Sometime around 1140, the whole island of Tanegashima became part of the Shimazu Estate, the largest medieval shōen of Japan. In the early Kamakura period, the positions of the land steward of the Shimazu Estate and the military governor of Ōsumi Province were given to the Shimazu clan. However, the clan lost these positions to the Hōjō clan, the de facto ruler of the shogunate. The Hōjō clan sent the Higo clan as deputy governors. A branch line of the Higo clan made itself autonomous on Tanegashima after the Hōjō clan was annihilated and began to claim the clan name of Tanegashima.[4]

The Tanegashima clan ruled the island until the Meiji restoration. The Tanegashima clan enjoyed a high degree of autonomy until Shimazu unified southern Kyūshū in the late 16th century, and after that, served as a top-ranking retainer to the Satsuma domain. Following the Meiji restoration, the island has been administered as part of Kagoshima Prefecture.

Introduction of firearms into Japan[edit]

Portuguese escudo commemorating the Portuguese arrival at Tanegashima
First Westerners in Japan in 1542, by Hokusai (1817 woodblock painting)

Tanegashima is traditionally known as the site of the introduction of European firearms to Japan. Until modern times, firearms were colloquially known in Japan as "Tanegashima", due to the belief that they were introduced by the Portuguese on board that ship. In his memoirs published in 1614, Portuguese adventurer turned author, Fernão Mendes Pinto placed himself in that first landing party, although this claim has been roundly discredited and in fact contradicts with his claims to be simultaneously in Burma at the time. However, Mendes Pinto does appear to have visited Tanegashima soon thereafter. The Europeans had arrived to trade, not only guns, but also soap, tobacco and other goods unknown in medieval Japan, for the Japanese goods.

A "Tanegashima" gun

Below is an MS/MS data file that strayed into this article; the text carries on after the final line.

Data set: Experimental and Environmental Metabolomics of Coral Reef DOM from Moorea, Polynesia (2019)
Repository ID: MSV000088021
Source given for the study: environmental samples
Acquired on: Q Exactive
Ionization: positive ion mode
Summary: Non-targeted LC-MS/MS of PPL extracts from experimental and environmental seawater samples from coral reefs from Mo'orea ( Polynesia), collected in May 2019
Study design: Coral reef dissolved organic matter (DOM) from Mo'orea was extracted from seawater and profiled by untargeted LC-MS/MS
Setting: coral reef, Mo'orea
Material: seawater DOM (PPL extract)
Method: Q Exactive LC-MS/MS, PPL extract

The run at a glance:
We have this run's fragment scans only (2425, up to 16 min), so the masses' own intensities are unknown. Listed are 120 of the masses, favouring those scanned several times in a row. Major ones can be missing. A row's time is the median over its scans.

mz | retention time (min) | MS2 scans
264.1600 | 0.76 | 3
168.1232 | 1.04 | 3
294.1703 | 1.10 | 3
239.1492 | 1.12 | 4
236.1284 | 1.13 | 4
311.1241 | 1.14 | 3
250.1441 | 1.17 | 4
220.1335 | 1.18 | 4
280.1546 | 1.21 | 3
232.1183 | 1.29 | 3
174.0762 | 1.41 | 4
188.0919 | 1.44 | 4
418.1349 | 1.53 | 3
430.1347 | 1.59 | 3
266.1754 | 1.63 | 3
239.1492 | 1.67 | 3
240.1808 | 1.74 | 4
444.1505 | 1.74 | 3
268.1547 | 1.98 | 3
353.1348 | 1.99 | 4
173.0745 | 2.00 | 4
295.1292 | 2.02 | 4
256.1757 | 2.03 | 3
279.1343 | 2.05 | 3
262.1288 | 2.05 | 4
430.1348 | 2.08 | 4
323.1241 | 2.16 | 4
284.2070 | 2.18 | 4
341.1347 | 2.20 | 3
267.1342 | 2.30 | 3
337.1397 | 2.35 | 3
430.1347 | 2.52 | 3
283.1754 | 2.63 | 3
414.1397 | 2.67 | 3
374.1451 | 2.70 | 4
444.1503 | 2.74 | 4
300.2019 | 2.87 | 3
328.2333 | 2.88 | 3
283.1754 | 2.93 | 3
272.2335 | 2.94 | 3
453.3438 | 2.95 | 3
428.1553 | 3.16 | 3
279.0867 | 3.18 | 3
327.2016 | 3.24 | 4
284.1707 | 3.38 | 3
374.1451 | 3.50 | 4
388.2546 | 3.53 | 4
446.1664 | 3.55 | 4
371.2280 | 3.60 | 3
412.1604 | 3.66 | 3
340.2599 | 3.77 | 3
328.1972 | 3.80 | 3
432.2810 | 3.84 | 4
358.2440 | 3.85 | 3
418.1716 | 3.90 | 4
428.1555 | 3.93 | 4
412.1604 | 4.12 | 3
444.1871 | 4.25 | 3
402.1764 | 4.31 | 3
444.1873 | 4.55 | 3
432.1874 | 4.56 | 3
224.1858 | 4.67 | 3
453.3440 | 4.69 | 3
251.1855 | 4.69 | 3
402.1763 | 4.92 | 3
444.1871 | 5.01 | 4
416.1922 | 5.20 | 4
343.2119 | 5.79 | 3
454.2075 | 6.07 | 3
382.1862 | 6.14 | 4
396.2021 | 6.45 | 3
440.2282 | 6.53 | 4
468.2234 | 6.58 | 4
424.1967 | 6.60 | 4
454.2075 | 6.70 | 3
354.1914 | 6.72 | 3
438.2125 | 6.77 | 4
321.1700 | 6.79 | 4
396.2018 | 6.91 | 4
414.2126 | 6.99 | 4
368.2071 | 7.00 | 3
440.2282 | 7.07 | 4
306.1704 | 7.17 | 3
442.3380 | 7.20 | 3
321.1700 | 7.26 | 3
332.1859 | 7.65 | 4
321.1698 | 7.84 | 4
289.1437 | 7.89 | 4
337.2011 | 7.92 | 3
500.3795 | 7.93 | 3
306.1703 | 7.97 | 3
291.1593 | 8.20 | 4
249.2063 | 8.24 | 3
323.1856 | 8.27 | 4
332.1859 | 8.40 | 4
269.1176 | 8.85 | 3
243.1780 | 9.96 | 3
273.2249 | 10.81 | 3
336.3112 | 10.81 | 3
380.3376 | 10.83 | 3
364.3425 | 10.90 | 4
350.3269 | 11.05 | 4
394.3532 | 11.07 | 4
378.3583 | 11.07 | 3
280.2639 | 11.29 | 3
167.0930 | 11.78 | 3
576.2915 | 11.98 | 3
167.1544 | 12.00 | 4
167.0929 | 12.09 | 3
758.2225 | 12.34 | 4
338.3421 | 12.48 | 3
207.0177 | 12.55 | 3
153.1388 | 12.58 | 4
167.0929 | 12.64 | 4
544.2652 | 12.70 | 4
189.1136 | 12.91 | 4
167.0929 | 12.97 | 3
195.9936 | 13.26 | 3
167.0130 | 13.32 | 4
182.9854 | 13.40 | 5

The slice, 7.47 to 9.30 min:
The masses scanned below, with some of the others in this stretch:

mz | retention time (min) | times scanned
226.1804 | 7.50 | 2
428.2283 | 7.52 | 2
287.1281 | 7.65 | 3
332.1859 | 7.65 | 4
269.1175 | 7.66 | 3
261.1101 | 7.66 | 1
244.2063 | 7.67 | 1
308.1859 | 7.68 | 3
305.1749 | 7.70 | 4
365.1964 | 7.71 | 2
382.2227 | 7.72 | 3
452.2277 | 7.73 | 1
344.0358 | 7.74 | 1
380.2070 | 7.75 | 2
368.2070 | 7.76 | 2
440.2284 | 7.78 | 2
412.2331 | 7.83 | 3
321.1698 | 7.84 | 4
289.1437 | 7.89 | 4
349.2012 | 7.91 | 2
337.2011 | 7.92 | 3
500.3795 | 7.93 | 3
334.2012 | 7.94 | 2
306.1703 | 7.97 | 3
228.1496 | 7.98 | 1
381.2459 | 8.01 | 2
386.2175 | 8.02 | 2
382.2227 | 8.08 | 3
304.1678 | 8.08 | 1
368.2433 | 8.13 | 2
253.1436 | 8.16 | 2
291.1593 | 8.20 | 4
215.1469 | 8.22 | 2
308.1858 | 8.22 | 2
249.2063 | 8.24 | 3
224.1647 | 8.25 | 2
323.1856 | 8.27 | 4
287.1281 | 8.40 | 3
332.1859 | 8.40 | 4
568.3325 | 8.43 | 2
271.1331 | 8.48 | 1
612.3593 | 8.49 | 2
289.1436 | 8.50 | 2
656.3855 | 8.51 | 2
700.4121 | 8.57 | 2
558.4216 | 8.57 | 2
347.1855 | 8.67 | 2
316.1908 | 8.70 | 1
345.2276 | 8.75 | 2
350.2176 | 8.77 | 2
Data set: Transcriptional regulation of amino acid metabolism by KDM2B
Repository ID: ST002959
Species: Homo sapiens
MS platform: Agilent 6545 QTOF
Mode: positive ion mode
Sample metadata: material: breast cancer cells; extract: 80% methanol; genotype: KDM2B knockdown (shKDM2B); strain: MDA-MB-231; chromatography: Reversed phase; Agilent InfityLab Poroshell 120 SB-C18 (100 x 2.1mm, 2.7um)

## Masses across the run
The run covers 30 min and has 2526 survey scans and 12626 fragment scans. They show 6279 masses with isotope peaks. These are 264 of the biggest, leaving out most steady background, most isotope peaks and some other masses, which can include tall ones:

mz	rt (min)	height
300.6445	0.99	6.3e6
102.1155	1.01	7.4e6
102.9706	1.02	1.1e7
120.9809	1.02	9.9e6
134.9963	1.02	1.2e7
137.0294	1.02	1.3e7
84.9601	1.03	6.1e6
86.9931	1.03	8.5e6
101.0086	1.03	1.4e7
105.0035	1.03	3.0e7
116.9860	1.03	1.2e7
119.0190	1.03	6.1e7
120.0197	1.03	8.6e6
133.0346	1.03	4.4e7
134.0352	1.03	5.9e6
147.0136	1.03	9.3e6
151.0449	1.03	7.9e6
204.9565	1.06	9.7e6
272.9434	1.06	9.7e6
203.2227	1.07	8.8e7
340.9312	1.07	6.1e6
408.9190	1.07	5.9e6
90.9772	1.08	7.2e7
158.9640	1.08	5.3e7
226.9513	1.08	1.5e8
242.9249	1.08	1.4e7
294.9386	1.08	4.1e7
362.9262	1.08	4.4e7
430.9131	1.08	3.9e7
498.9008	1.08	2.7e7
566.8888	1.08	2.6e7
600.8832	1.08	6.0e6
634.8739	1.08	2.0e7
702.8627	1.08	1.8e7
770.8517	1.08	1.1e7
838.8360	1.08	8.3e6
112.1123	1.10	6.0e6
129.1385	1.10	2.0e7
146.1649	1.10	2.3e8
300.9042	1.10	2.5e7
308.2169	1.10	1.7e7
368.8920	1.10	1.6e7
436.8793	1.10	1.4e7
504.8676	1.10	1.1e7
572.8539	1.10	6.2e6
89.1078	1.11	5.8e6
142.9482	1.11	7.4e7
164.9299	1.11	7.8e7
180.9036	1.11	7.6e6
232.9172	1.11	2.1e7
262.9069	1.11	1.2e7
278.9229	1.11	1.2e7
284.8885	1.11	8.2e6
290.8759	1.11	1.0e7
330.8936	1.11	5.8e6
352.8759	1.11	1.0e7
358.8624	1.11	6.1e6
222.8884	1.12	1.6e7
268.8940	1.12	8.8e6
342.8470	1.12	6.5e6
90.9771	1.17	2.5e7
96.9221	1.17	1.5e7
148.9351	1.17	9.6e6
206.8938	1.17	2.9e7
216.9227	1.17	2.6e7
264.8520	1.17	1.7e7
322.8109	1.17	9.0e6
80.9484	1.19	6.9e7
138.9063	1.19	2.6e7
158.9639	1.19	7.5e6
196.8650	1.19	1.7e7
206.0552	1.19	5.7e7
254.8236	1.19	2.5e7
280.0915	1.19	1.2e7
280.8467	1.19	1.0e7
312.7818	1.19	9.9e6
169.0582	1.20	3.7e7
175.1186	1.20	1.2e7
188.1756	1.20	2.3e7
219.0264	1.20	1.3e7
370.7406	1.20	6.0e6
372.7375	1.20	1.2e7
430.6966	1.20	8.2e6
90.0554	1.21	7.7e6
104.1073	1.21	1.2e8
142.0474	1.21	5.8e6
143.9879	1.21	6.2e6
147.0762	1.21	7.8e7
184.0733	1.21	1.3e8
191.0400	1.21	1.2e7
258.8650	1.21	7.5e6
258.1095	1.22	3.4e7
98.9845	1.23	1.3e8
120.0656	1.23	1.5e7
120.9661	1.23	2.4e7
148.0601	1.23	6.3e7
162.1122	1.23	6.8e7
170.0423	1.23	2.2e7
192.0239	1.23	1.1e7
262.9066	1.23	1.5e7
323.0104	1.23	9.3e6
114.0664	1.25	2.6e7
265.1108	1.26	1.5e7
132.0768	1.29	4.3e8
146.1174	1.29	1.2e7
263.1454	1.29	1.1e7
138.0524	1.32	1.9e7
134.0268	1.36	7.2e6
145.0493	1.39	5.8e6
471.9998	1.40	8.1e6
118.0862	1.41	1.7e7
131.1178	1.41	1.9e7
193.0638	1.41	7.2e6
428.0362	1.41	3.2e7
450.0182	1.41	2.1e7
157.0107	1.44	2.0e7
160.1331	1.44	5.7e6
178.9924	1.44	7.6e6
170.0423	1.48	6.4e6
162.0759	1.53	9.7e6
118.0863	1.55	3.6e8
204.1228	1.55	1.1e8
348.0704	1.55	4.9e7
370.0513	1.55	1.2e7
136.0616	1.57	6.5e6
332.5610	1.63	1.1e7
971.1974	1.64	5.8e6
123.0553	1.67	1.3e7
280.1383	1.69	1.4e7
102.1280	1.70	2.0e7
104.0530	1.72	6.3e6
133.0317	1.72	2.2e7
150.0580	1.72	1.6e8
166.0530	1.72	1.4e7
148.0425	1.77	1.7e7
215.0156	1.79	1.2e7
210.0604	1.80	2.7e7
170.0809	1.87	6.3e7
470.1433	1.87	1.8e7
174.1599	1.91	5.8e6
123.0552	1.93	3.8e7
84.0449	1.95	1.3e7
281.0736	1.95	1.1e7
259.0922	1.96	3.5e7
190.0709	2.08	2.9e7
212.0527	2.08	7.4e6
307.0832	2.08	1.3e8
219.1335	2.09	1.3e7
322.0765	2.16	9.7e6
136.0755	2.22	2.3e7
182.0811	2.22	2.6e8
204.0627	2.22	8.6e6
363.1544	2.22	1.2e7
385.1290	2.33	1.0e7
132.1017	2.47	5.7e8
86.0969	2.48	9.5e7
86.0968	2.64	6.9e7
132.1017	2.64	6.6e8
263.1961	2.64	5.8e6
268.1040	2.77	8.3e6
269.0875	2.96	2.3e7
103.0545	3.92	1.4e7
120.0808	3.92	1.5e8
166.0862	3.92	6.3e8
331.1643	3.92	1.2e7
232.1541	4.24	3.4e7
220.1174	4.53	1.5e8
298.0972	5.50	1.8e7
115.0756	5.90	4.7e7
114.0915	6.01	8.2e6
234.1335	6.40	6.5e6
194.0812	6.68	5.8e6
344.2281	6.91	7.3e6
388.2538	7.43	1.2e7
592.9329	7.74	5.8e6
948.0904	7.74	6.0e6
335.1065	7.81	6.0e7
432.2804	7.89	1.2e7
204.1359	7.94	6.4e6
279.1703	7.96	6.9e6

During the Muromachi period, Tanegashima functioned as a relay station of one of the main routes of Chinese trade that connected Sakai to Ningbo. The Tanegashima clan cooperated with the Hosokawa clan, one of two powers who controlled Chinese trade. The clan also maintained a firm connection to Honnō-ji Temple of Kyoto. These account for the rapid spread of firearms from Tanegashima to central Japan.[5]

Knife industry[edit]

Edge tools (particularly knives and scissors) made in Tanegashima are famous traditional handicrafts in Japan. Craftsmen in Tanegashima have kept alive traditional techniques for forging and sharpening iron tools. Tanegashima is also famous as the center of iron sand production. The technique has been around since about 1185 when the Taira clan were exiled here from Kyoto by Minamoto no Yoritomo, taking with them craftsmen and chefs from Kyoto. The people of the island speak with a Kyoto accent even now, rather than a Kyūshū or Kagoshima accent, despite its proximity to Kyūshū.[citation needed] These craftsmen were the original users of the distinct techniques used for forging and sharpening. The technique is unique in the world, and produces such tools as "Tanegashima Hōchō" (Tanegashima knives), used by chefs, and "Tane-basami" (Tanegashima scissors), preferred by many for the art of Bonsai.